The Metro Area has been affected by 2011 First Car Subsidy Program, a federal level policy to subsidy THB 100,000 (approximately USD 2850) to every first car buyer. The policy was passed by the cabinet resolution in September, 2011, aimed to promote economic activities and automobile industries after losses from the flood hazards in the early 2011. This program has been accounted from October 1st, 2011 to December 31st, 2012, with funding from Ministry of Finance to pay the THB 100,000 margins back to the vehicle buyers. The result of the program is more than subsidized 367,000 cars, pick-ups, and double cabs were registered in Bangkok Metropolitan Area or 30% of all First Car Program Registered cars in the country (The Exercise Department, 2013). The subsidy program has made the number of licensed cars in Bangkok metro increased from roughly 4-7% increases annually to 10-11% in 2011-2012.

As Bangkok Metropolitan Area lacks of effective transportation policies to control number of vehicles and traffic authority by itself, the region has direct negative effects from the First Car Subsidy Program and has a potential to be affected by conflicting future federal policies.


Figure 5 Number of Licensed Cars in BMA, Greater London, and Singapore (2004-2014)


Table 1Number of cars in BMA, Greater London, and Singapore (2004-2014)

Bangkok Metro Registered Cars % Changes  Greater London Registered Cars % Changes  Singapore Registered Cars % Changes
2004        2,715,787           2,523,129              417,103
2005        2,996,182 10%           2,561,914 2%              438,194 5%
2006        3,296,735 10%           2,560,103 0%              472,308 8%
2007        3,411,987 3%           2,578,943 1%              514,685 9%
2008        3,521,369 3%           2,594,741 1%              550,455 7%
2009        3,663,004 4%           2,556,729 -1%              576,988 5%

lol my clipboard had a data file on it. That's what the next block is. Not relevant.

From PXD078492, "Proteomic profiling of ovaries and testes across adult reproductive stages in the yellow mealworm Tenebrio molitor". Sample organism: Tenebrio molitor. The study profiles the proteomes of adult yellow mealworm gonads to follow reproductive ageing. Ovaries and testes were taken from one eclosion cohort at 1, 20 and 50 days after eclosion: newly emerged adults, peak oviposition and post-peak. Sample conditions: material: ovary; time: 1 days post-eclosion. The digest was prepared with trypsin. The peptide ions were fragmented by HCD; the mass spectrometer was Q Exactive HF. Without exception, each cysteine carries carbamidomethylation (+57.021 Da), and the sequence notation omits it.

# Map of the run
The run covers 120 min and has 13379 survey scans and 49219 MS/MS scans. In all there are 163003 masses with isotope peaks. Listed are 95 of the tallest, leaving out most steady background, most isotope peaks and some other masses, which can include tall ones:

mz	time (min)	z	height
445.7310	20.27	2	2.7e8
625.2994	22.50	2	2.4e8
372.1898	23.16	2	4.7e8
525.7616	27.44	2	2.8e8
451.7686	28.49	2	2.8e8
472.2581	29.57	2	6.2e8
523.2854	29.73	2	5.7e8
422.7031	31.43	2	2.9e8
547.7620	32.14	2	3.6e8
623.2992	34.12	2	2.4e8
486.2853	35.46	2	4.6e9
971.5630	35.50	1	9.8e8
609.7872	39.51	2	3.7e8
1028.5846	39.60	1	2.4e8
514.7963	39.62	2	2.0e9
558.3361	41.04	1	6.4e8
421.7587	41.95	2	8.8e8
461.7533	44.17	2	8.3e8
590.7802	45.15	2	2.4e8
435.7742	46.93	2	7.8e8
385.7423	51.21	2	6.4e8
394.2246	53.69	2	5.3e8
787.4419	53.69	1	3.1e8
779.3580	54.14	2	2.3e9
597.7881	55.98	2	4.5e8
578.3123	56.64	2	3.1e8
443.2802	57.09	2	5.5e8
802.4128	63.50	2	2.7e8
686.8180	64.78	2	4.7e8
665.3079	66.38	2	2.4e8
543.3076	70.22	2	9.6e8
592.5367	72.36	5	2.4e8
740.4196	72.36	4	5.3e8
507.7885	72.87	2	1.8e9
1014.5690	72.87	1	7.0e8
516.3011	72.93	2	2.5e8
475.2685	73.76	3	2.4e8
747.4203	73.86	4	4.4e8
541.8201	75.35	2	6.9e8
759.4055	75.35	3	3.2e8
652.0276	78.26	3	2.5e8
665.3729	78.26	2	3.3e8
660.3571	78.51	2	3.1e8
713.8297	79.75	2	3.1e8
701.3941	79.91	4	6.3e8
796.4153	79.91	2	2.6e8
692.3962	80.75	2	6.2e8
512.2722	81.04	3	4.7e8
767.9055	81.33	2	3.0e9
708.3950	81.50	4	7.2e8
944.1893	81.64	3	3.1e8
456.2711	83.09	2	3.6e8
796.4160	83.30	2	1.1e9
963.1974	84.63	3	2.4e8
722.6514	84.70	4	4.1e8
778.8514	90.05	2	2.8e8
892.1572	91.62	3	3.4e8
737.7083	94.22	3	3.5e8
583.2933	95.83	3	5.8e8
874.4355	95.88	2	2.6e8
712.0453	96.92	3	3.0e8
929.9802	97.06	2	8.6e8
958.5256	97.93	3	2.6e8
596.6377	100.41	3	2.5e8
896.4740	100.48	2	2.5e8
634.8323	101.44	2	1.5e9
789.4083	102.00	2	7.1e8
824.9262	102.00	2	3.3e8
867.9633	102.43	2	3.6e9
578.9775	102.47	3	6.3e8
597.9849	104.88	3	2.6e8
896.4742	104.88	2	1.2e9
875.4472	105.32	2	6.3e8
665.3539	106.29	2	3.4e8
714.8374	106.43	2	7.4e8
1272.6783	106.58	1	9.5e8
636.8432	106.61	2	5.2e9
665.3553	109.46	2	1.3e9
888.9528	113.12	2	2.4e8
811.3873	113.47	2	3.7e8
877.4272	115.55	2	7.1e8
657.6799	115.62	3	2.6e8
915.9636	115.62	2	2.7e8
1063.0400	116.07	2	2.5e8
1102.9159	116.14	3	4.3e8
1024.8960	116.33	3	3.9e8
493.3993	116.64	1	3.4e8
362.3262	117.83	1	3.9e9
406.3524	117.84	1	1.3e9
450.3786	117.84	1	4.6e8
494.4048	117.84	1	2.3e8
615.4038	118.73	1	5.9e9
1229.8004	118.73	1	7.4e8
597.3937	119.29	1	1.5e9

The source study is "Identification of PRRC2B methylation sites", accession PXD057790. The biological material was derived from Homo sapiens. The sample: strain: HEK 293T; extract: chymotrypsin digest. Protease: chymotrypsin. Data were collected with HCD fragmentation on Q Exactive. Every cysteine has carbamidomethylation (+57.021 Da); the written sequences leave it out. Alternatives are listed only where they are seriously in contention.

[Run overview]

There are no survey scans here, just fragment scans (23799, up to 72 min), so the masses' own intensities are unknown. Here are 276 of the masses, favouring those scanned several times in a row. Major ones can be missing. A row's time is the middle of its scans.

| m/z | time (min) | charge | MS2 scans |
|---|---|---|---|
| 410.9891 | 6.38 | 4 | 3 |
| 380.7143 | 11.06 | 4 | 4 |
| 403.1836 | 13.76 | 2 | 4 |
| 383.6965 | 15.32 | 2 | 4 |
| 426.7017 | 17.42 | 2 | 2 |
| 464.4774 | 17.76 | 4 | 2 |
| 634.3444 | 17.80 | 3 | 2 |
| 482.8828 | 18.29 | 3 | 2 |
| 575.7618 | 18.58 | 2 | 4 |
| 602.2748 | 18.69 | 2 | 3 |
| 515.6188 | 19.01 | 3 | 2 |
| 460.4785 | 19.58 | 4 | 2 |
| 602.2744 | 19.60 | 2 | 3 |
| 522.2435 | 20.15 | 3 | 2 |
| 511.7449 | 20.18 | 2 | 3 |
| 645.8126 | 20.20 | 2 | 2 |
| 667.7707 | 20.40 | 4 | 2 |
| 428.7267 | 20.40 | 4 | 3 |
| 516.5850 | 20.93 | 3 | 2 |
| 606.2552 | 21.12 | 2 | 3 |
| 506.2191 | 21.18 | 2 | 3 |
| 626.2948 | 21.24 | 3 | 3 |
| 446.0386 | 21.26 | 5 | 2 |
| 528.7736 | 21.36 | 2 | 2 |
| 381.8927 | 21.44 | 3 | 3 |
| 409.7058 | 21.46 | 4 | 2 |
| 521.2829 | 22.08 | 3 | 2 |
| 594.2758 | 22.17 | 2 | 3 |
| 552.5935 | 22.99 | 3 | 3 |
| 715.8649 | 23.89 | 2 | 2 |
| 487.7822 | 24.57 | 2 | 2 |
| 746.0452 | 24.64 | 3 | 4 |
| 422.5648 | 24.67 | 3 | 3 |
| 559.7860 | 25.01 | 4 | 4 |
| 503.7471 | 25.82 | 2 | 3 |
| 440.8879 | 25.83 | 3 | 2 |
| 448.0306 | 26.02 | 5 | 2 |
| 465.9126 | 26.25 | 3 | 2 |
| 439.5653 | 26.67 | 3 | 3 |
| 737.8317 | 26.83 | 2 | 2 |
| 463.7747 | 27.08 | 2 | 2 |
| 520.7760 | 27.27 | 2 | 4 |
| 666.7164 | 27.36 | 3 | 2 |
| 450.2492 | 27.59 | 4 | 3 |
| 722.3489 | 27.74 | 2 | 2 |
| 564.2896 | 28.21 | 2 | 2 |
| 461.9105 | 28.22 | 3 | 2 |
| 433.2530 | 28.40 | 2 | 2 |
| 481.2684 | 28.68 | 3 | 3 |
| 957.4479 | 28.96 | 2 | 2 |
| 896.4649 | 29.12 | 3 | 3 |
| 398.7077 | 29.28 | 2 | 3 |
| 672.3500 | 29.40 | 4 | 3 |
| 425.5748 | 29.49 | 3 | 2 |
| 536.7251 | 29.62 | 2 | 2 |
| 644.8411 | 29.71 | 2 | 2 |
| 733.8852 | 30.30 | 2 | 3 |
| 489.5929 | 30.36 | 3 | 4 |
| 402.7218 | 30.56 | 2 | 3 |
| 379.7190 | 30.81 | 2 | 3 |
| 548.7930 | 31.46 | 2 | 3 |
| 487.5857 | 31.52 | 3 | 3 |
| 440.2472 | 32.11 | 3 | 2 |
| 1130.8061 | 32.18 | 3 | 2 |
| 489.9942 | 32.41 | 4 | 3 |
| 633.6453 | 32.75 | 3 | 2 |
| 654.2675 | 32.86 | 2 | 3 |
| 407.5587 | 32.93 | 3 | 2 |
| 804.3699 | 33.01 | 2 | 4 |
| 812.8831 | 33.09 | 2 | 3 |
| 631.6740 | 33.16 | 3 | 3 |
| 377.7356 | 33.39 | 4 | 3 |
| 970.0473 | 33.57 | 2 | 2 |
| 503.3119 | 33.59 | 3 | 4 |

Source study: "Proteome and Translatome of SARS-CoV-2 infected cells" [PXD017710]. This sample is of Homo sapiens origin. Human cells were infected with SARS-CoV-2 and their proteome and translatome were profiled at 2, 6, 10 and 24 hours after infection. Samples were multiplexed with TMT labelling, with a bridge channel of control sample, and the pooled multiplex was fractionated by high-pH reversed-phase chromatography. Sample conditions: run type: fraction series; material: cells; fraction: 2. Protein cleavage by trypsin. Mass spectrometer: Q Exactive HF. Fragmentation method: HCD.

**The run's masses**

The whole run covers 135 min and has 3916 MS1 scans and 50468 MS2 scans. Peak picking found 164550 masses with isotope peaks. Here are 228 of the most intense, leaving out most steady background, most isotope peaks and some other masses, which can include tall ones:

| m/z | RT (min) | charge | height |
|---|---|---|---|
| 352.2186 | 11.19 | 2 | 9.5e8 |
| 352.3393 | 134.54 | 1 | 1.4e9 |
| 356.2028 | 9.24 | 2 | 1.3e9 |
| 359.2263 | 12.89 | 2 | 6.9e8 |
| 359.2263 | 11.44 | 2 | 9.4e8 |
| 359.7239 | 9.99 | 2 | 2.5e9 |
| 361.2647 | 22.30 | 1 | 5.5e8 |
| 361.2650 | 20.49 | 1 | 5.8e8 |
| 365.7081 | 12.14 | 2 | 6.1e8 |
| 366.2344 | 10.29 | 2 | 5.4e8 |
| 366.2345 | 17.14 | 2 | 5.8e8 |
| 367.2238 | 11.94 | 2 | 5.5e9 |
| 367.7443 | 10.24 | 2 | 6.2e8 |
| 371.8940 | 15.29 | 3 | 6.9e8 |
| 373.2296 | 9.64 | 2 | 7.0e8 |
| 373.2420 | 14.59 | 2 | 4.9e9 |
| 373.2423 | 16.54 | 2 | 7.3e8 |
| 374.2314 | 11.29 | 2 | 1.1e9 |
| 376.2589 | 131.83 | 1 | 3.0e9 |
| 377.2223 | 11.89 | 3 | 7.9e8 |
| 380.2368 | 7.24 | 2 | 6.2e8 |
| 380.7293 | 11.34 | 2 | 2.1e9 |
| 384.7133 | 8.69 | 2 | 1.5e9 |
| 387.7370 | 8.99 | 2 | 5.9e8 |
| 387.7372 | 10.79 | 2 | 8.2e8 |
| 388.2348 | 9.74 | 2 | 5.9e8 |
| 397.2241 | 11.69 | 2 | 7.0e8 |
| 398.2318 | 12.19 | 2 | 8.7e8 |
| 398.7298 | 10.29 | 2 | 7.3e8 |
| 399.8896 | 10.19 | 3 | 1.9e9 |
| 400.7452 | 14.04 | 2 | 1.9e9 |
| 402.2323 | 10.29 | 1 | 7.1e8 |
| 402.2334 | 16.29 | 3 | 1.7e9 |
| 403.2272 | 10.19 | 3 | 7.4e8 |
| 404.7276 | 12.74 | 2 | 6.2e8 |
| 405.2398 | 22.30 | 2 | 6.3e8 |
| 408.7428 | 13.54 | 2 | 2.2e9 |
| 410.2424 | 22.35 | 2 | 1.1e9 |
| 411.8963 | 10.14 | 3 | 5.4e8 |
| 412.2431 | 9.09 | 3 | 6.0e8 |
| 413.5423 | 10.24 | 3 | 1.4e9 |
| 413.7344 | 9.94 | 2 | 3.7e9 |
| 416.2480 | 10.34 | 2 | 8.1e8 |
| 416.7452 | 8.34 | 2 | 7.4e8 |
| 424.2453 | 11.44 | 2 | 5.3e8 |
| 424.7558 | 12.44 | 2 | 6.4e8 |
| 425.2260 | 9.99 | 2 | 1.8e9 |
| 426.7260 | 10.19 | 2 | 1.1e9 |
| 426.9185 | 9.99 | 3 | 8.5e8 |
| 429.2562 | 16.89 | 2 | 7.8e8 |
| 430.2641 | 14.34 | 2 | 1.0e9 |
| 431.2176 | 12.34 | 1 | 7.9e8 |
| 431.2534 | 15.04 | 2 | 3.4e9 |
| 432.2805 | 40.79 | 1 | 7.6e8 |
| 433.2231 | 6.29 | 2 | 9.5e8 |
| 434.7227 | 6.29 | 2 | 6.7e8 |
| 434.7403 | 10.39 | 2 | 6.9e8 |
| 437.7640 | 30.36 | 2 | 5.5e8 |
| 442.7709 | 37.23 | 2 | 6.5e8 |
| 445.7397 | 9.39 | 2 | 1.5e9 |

2010        3,893,082 6%           2,557,384 0%              595,185 3%
2011        4,160,913 7%           2,542,734 -1%              603,723 1%
2012        4,618,877 11%           2,535,453 0%              617,570 2%
2013        5,090,310 10%           2,549,275 1%              621,345 1%
2014        5,386,893 6%           2,588,373 2%              616,609 -1%


Fragmented Governances between Bangkok City and Five Adjacent Provinces

Some congestion problems in Bangkok Metropolitan Area are caused by fragmented governance and lack of authority to control the region.

Bangkok Metropolitan Authority has no authority to make comprehensive plans for the Bangkok Metro Area by itself. As mentioned previously, the comprehensive plans for the region are compiled by the National and Regional Planning Bureau, Department of Public Works and Town & Country Planning, Ministry of Interior. The transportation strategies have been accommodated in the plan roughly. While the strategic plans for transportation and transit systems are compiled by Office of Transportation and Traffic Policy and Planning, Ministry of Transport.

Fragmented intergovernmental cooperation with lack of regional authority over the whole metro area of the BMA cause conflicts in the BTS light rail system since 2011. The extensions of existing light rail system from city core of the metro area to the suburbs, from Onnut to Bearing Station, could open for services after the construction was completed in 2009, or for approximately 2 years. The difficulty is caused by the fragmented authority between Bangkok city and the outer metropolitan areas. Bangkok Metropolitan Authority has no authority over the metro areas outside of Bangkok, and the inter-governmental implementation processes are struggled between the BMA and the provincial authorities.

The other issue is the extensions of the BTS system outside the boundaries of Bangkok City, Onnut Station to Bearing Station and Wongwienyai Station to Bangwa Station, is owned by BMA while the existing lines are the concession of the Bangkok Mass Transit System Public Company Limited. Unfortunately, BMA and the BTS Company cannot make an agreement on the fare charges. The result is passengers have been charged for additional THB 10 (approximately USD 0.27) fares for the extension (BTS, 2015).


Figure 6 BTS system map